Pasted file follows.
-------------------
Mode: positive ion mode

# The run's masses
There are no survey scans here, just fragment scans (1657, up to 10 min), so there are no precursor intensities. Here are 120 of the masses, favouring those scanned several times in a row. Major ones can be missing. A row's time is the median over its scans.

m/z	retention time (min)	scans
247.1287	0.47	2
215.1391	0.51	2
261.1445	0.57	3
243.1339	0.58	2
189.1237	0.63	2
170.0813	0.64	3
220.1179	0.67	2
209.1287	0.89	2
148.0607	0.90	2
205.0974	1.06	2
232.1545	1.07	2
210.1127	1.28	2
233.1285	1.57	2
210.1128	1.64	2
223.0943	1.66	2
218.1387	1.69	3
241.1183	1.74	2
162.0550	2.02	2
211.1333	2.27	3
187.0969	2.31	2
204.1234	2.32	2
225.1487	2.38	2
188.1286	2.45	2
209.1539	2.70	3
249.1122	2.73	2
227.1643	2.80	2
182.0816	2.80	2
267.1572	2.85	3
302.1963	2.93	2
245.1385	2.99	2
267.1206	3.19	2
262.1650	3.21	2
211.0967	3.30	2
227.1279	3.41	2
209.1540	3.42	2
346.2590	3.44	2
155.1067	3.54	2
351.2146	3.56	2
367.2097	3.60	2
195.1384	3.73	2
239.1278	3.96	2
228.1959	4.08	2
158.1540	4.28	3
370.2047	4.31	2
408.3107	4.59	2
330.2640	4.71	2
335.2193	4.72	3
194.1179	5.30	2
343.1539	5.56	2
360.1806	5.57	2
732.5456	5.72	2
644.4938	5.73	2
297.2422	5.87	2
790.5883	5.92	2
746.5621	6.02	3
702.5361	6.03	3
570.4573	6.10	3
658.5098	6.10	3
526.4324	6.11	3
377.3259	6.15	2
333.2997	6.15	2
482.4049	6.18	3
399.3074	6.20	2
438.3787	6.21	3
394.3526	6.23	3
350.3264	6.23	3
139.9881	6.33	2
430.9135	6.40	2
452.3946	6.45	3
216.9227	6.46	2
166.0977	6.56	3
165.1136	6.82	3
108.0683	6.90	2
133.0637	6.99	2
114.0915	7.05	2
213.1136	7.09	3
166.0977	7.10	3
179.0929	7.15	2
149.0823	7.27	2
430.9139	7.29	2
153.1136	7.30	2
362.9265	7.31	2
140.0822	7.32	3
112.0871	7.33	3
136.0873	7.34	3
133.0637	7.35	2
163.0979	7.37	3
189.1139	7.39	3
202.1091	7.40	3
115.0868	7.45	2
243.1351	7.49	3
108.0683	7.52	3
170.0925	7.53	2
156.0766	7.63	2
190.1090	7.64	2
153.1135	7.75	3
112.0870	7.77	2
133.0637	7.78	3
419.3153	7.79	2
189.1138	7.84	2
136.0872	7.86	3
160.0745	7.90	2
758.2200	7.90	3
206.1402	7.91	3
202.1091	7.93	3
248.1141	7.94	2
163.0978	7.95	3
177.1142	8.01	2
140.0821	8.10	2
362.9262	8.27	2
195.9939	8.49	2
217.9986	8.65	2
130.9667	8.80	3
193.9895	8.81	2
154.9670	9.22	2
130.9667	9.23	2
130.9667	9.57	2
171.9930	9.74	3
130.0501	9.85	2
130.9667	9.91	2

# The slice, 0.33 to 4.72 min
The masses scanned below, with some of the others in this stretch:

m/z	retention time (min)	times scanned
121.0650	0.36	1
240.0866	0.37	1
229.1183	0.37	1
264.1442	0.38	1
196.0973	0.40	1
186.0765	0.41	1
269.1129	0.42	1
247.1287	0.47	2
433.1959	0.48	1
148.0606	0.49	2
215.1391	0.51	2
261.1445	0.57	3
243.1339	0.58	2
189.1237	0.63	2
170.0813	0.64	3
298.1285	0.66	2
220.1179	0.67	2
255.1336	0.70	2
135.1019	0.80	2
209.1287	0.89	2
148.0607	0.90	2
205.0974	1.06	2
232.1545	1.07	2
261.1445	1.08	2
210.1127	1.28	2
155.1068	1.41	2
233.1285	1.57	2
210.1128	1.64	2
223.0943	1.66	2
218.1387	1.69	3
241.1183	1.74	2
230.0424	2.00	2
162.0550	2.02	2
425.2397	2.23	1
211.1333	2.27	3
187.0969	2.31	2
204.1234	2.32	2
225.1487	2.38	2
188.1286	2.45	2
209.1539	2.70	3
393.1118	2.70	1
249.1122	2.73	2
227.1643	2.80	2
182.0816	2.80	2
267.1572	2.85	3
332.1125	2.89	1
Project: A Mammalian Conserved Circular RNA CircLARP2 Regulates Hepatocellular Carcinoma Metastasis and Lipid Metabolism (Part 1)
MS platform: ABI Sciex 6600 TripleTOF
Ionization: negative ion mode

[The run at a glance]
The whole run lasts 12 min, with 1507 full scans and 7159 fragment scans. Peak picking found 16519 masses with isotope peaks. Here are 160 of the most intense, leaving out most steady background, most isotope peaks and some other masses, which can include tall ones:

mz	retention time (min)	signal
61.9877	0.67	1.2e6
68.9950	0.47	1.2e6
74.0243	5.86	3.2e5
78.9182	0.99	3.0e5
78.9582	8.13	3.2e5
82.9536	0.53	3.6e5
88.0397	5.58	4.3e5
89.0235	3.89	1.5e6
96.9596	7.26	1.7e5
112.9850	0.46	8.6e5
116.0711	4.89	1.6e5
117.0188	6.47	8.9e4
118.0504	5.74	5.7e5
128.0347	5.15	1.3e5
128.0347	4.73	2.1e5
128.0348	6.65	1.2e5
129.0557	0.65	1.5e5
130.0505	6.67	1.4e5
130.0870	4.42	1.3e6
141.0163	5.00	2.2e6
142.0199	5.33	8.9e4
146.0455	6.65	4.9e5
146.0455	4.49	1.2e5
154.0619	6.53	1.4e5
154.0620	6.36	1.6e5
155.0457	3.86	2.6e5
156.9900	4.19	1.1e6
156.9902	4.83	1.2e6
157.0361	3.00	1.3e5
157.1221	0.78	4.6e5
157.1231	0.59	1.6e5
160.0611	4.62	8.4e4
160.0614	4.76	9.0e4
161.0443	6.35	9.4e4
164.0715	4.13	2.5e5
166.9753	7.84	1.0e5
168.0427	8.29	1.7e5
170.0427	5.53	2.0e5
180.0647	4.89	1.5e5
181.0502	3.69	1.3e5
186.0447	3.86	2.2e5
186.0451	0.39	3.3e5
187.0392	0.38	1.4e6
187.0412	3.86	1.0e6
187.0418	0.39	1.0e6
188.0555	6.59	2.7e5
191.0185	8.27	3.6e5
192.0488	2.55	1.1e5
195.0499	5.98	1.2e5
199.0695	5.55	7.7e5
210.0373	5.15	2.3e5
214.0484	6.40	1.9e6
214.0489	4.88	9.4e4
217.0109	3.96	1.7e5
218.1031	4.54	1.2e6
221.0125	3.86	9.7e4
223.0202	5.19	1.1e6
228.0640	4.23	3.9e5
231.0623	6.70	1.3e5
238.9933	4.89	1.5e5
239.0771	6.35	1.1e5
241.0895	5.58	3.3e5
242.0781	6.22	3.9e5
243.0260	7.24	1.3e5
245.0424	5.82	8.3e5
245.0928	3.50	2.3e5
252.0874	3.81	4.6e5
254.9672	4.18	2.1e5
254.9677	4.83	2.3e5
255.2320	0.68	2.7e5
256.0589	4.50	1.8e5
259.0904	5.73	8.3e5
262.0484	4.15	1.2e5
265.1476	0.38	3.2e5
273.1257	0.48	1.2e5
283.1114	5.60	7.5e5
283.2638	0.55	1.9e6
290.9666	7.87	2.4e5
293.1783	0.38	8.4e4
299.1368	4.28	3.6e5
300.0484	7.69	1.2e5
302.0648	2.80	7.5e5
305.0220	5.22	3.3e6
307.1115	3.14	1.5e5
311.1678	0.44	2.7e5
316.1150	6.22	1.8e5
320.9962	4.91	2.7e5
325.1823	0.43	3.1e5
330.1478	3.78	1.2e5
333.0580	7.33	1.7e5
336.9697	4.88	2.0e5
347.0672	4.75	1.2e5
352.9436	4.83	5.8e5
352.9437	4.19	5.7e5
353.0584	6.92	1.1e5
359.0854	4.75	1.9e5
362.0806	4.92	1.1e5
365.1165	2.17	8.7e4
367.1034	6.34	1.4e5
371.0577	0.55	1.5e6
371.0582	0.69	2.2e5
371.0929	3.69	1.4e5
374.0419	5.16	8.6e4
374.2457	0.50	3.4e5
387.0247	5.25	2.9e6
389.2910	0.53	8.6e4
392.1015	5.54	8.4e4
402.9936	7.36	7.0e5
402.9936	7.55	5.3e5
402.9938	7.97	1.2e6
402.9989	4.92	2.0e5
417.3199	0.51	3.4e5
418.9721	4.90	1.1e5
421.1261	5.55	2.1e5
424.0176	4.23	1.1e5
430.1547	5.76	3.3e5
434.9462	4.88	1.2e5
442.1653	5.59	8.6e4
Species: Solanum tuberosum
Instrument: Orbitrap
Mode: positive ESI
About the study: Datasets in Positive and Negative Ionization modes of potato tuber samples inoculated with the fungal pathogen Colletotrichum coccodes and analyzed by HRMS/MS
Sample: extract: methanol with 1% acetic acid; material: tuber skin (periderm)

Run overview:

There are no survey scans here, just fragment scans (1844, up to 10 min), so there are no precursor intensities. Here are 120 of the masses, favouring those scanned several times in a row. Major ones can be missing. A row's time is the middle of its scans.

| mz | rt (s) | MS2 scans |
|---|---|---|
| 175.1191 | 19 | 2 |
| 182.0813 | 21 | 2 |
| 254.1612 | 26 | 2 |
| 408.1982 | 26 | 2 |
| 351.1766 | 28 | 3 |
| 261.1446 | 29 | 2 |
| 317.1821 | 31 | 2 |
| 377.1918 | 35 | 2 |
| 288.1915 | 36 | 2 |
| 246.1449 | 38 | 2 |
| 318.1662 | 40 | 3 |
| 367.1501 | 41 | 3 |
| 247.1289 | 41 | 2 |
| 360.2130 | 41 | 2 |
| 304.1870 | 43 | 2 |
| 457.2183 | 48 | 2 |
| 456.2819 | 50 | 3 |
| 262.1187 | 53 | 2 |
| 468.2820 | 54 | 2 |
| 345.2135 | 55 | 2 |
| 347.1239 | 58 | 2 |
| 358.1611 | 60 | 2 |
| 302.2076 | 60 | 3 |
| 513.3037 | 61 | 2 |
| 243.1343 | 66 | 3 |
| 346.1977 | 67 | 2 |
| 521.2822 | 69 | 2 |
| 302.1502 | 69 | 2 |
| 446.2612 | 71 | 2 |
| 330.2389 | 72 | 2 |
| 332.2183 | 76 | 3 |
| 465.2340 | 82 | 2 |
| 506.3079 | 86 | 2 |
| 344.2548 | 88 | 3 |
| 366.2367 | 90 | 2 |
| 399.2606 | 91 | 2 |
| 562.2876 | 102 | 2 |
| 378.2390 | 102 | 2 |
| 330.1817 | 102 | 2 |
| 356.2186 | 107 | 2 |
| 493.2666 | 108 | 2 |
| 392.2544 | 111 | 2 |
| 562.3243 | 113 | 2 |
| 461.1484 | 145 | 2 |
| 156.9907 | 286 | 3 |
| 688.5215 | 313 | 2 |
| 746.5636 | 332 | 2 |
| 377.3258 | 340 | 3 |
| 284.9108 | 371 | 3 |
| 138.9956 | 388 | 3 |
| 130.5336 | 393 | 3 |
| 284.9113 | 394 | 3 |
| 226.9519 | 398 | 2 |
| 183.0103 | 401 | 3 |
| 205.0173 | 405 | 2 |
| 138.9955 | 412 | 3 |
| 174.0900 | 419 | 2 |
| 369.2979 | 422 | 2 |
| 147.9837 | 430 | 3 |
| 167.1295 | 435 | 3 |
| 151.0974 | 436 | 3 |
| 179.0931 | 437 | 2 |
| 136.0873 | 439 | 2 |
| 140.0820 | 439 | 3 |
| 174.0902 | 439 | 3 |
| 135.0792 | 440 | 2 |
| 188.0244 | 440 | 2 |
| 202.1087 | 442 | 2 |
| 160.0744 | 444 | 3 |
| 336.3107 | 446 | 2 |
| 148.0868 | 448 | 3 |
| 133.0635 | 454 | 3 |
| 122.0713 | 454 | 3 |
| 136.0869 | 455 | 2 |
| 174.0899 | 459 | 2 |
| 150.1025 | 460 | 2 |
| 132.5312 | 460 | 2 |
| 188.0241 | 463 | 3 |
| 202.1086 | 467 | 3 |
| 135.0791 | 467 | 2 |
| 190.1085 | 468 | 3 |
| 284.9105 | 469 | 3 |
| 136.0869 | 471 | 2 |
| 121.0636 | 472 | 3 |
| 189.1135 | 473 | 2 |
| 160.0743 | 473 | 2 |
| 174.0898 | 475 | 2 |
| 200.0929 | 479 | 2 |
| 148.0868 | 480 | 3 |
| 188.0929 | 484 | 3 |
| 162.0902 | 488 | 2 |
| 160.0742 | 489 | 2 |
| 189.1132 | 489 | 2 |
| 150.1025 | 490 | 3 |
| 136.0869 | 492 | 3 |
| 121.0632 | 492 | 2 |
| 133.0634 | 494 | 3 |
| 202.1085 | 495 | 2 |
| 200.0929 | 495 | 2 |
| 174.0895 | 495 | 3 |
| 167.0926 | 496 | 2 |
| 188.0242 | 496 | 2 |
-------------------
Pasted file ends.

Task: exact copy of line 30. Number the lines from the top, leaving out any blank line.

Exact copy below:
227.1643	2.80	2